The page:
Expanding the industrial park known as Iowa's Crossroads of Global Innovation was a frequent topic of discussion Wednesday as Fort Dodge area representatives met with federal officials in the nation's capital.
A group of 13 local leaders presented priority projects to members of Congress and their staff members during a full day of meetings on Capitol Hill.
"We really have a lot to show from where we were to where we are to where we want to be," Webster County Supervisor Mark Campbell said Wednesday evening during a telephone interview from Washington.
He said fostering relationships with federal officials is a prime objective of the annual lobbying trip.
"Communication is the key to everything we do here," Campbell said.
Laying the groundwork for some possible federal assistance for projects is the other purpose of the trip. Fort Dodge Mayor Matt Bemrich said congressional staffers alerted the local representatives to some grant opportunities they had not discovered on their own.
The industrial park west of Fort Dodge was mentioned repeatedly.
"Everyone we bring that project up to is very excited," Bemrich said.
U.S. Rep. Steve King, R-Kiron, described the park as the "most exciting piece of economic development property in Iowa" during a telephone interview Wednesday evening.
U.S. Sen. Charles Grassley, an Iowa Republican, said Wednesday afternoon that the site will be soon be giving ag-industrial parks in Eddyville and Blair, Neb., competition for the title of top producer.
CJ Bio America is building a plant in the industrial park that will make amino acids for livestock feed. Two of the company's executives, President Jung Tak Nam, and Lance Choi, a vice president and managing director, are part of the group now in Washington. Fort Dodge City Councilman Dave Flattery said their presence lends added credibility to discussions of the site.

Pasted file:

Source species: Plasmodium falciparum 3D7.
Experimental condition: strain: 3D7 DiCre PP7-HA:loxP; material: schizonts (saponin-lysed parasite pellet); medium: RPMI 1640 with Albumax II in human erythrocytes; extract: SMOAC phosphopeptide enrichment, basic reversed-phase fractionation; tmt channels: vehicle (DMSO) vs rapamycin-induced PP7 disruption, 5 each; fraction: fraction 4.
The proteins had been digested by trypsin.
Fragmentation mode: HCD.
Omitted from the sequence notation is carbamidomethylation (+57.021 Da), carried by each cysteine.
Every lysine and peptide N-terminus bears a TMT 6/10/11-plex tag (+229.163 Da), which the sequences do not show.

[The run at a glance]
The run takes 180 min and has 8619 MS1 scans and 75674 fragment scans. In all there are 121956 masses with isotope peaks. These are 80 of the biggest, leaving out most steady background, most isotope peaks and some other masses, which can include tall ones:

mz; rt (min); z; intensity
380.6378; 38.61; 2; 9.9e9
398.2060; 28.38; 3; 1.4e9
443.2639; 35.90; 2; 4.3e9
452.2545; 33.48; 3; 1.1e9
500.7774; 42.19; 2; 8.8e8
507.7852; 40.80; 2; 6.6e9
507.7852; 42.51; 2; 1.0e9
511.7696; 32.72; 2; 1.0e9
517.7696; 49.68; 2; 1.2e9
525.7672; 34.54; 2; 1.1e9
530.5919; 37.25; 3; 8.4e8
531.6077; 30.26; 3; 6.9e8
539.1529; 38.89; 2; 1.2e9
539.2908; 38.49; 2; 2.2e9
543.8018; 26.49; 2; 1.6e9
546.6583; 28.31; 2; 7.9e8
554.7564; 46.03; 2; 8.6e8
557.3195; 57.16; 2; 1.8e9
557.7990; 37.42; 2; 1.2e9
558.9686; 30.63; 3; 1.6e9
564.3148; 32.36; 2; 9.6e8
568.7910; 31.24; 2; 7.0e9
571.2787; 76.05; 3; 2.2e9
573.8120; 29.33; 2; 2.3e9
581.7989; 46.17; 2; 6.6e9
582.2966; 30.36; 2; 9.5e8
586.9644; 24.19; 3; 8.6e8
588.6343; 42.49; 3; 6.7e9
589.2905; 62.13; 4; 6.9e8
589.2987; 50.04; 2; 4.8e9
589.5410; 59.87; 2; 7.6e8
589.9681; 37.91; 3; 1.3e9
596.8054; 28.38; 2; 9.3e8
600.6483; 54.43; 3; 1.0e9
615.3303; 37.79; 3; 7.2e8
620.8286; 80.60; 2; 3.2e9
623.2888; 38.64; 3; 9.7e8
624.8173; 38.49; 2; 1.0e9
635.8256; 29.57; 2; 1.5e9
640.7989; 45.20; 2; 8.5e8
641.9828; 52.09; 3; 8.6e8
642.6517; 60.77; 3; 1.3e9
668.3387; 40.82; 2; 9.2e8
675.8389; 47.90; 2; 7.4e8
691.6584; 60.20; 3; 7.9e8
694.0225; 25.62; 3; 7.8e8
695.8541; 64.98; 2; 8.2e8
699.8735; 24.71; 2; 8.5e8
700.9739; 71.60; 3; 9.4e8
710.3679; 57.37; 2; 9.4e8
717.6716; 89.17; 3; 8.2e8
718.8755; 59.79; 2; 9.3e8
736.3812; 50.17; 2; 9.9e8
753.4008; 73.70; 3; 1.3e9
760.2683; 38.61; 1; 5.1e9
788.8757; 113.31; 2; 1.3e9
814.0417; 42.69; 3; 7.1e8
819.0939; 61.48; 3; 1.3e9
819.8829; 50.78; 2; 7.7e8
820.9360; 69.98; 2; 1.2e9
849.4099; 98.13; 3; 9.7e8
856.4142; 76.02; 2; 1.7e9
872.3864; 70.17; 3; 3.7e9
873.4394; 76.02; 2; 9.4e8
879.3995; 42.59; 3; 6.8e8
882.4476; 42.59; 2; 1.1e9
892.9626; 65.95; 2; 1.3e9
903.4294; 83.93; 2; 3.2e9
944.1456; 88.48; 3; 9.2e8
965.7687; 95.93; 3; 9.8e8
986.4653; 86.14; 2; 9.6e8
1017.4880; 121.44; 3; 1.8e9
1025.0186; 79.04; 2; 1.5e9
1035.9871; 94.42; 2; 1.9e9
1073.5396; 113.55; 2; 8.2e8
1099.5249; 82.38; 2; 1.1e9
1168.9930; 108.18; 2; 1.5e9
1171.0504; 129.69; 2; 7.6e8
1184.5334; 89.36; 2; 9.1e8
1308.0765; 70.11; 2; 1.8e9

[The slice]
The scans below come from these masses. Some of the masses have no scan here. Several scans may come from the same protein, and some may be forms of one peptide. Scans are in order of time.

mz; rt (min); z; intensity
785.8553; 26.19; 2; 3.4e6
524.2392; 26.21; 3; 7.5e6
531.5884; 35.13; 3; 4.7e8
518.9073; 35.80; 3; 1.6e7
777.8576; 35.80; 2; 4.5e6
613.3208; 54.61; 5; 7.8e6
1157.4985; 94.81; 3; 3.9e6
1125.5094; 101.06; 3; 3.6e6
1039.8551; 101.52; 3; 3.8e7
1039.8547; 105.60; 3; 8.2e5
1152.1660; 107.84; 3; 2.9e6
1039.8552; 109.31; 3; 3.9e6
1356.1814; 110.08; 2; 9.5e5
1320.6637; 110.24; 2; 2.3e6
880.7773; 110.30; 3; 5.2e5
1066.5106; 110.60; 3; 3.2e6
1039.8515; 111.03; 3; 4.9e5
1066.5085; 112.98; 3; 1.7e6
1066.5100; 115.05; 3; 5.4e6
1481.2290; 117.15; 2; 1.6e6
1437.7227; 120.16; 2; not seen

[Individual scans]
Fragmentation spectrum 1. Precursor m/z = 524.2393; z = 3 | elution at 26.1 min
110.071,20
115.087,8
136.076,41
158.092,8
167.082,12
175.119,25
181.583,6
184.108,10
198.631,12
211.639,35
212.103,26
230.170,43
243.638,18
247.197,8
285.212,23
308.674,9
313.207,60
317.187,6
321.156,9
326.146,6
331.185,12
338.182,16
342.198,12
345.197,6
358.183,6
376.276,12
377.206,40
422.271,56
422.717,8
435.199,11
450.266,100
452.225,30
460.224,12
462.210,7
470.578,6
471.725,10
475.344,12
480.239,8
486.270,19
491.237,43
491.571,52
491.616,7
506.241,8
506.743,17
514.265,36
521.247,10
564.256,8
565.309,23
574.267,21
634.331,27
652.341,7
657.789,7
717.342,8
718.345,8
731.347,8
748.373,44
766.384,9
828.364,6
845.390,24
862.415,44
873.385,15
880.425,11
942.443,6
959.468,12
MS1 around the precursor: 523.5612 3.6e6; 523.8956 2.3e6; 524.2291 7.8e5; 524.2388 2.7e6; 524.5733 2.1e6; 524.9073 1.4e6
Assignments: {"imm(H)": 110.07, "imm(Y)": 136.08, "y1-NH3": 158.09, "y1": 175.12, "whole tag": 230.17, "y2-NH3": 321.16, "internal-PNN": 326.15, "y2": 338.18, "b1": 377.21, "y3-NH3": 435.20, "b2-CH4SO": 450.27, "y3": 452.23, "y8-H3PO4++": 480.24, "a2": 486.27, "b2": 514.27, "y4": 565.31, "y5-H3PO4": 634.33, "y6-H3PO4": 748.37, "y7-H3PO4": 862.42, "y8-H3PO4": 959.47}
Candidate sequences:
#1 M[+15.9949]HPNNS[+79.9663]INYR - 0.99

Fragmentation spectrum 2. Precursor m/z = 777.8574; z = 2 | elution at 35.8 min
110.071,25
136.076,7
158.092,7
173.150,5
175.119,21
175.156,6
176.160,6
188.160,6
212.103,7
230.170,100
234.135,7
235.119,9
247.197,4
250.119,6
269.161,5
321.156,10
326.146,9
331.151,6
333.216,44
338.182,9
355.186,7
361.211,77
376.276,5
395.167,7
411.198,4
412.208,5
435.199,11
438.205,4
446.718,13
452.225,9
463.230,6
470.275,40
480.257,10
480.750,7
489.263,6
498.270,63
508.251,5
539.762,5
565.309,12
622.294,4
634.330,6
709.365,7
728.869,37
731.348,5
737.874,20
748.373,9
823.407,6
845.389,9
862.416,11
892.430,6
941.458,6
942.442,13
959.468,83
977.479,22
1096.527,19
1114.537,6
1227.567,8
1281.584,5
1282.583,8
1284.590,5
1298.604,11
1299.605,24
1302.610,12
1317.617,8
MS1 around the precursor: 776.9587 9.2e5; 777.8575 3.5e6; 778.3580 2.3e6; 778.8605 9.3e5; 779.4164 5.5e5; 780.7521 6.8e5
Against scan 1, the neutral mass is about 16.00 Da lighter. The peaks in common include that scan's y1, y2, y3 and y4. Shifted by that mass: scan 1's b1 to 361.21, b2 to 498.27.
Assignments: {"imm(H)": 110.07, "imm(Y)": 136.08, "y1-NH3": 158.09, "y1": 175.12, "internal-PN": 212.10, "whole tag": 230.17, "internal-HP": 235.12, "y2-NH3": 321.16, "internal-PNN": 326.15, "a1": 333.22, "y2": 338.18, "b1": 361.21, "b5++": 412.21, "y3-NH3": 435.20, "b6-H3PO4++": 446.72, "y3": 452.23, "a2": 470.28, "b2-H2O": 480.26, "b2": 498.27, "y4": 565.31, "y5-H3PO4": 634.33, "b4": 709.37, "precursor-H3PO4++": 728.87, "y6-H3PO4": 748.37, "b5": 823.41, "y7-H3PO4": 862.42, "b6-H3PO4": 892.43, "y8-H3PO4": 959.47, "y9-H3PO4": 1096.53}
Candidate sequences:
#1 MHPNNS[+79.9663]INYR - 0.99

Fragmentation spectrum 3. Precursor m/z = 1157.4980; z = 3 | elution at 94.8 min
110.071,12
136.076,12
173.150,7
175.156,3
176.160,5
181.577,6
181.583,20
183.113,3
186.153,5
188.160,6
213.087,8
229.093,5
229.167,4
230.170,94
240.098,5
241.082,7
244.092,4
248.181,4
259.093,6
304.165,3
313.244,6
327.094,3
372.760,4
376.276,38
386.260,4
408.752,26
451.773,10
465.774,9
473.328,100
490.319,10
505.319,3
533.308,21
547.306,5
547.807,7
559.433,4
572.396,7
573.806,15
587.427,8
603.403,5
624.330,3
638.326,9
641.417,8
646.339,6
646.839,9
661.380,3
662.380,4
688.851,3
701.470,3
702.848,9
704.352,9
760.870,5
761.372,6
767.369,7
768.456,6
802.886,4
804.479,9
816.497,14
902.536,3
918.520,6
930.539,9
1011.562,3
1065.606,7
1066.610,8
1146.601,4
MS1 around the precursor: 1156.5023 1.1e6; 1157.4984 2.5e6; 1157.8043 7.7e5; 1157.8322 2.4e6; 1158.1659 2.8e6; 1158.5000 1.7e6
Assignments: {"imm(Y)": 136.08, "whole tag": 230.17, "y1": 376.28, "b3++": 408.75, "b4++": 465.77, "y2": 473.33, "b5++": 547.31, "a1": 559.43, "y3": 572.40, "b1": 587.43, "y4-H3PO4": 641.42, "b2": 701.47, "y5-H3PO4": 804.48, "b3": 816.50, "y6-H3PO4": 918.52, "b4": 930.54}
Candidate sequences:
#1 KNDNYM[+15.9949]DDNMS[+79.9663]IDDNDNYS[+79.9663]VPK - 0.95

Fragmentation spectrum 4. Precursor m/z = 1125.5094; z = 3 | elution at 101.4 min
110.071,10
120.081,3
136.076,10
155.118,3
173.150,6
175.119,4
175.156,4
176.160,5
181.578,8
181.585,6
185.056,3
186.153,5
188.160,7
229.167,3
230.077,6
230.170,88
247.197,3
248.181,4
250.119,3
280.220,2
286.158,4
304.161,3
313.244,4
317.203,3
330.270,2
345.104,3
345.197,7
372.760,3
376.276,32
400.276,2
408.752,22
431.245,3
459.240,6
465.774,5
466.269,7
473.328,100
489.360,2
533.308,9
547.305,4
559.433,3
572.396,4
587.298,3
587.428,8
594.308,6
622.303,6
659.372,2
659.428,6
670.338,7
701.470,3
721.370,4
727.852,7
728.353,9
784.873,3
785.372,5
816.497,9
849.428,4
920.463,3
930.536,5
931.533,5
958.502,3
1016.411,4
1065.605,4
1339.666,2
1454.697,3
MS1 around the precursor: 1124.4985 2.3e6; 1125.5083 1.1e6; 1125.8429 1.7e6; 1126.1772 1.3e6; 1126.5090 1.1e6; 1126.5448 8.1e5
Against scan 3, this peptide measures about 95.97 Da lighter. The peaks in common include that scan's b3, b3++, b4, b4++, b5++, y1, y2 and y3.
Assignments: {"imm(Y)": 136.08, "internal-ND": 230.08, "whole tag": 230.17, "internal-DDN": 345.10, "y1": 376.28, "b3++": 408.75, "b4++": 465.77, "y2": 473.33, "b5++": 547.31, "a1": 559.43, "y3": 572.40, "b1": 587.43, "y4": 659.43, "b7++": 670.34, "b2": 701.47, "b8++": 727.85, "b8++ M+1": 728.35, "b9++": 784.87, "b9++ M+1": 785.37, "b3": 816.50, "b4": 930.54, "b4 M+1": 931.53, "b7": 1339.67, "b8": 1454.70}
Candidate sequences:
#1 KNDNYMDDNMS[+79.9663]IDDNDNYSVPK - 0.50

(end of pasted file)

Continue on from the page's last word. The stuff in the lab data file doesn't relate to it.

Local leaders hope to get some federal help to pay for a new railroad spur in the park.
Fort Dodge Regional Airport
The needs of Fort Dodge Regional Airport were presented to the federal officials. Some of the delegation members started their workday by talking to U.S. Department of Transportation staffers, according to Bemrich. He said they talked about the future of the Essential Air Service program which provides an annual subsidy to help pay for Great Lakes Airlines flights to and from Fort Dodge. Bemrich added that the upcoming renovation of the terminal and a planned expansion of the building that houses the airport's maintenance vehicles and fire trucks were explained.
The mayor said local representatives will meet with the Federal Aviation Administration this morning to discuss possibly moving an outer marker that's part of the instrument landing system.
Jim Kersten, associate vice president of Iowa Central Community College, went across the Potomac River to the Pentagon to discuss the school's biofuels testing lab with defense officials. Kersten said the Department of Defense buys 100 million barrels of fuel a year to power everything from jets to cars. He said a small amount of that fuel is from renewable sources.
He said he talked to the under secretaries of the Army and the Navy about the possibility of using the college's lab to test biofuels to see if they are of high enough quality to be used by the military.
Kersten also contacted Department of Education officials about applying for grants to purchase equipment for the college's nursing program.
A session with the United States Department of Agriculture is scheduled for this morning in addition to the meeting with the FAA.
The delegation is scheduled to return to Fort Dodge this evening.
Grassley said he will help the community try to obtain as much federal assistance as possible. That task is complicated, he said, by the federal budget cuts called sequestration and the fact that senators and representatives no longer earmark federal money for projects.
''The way we help is by writing letters in support of grants,'' he said.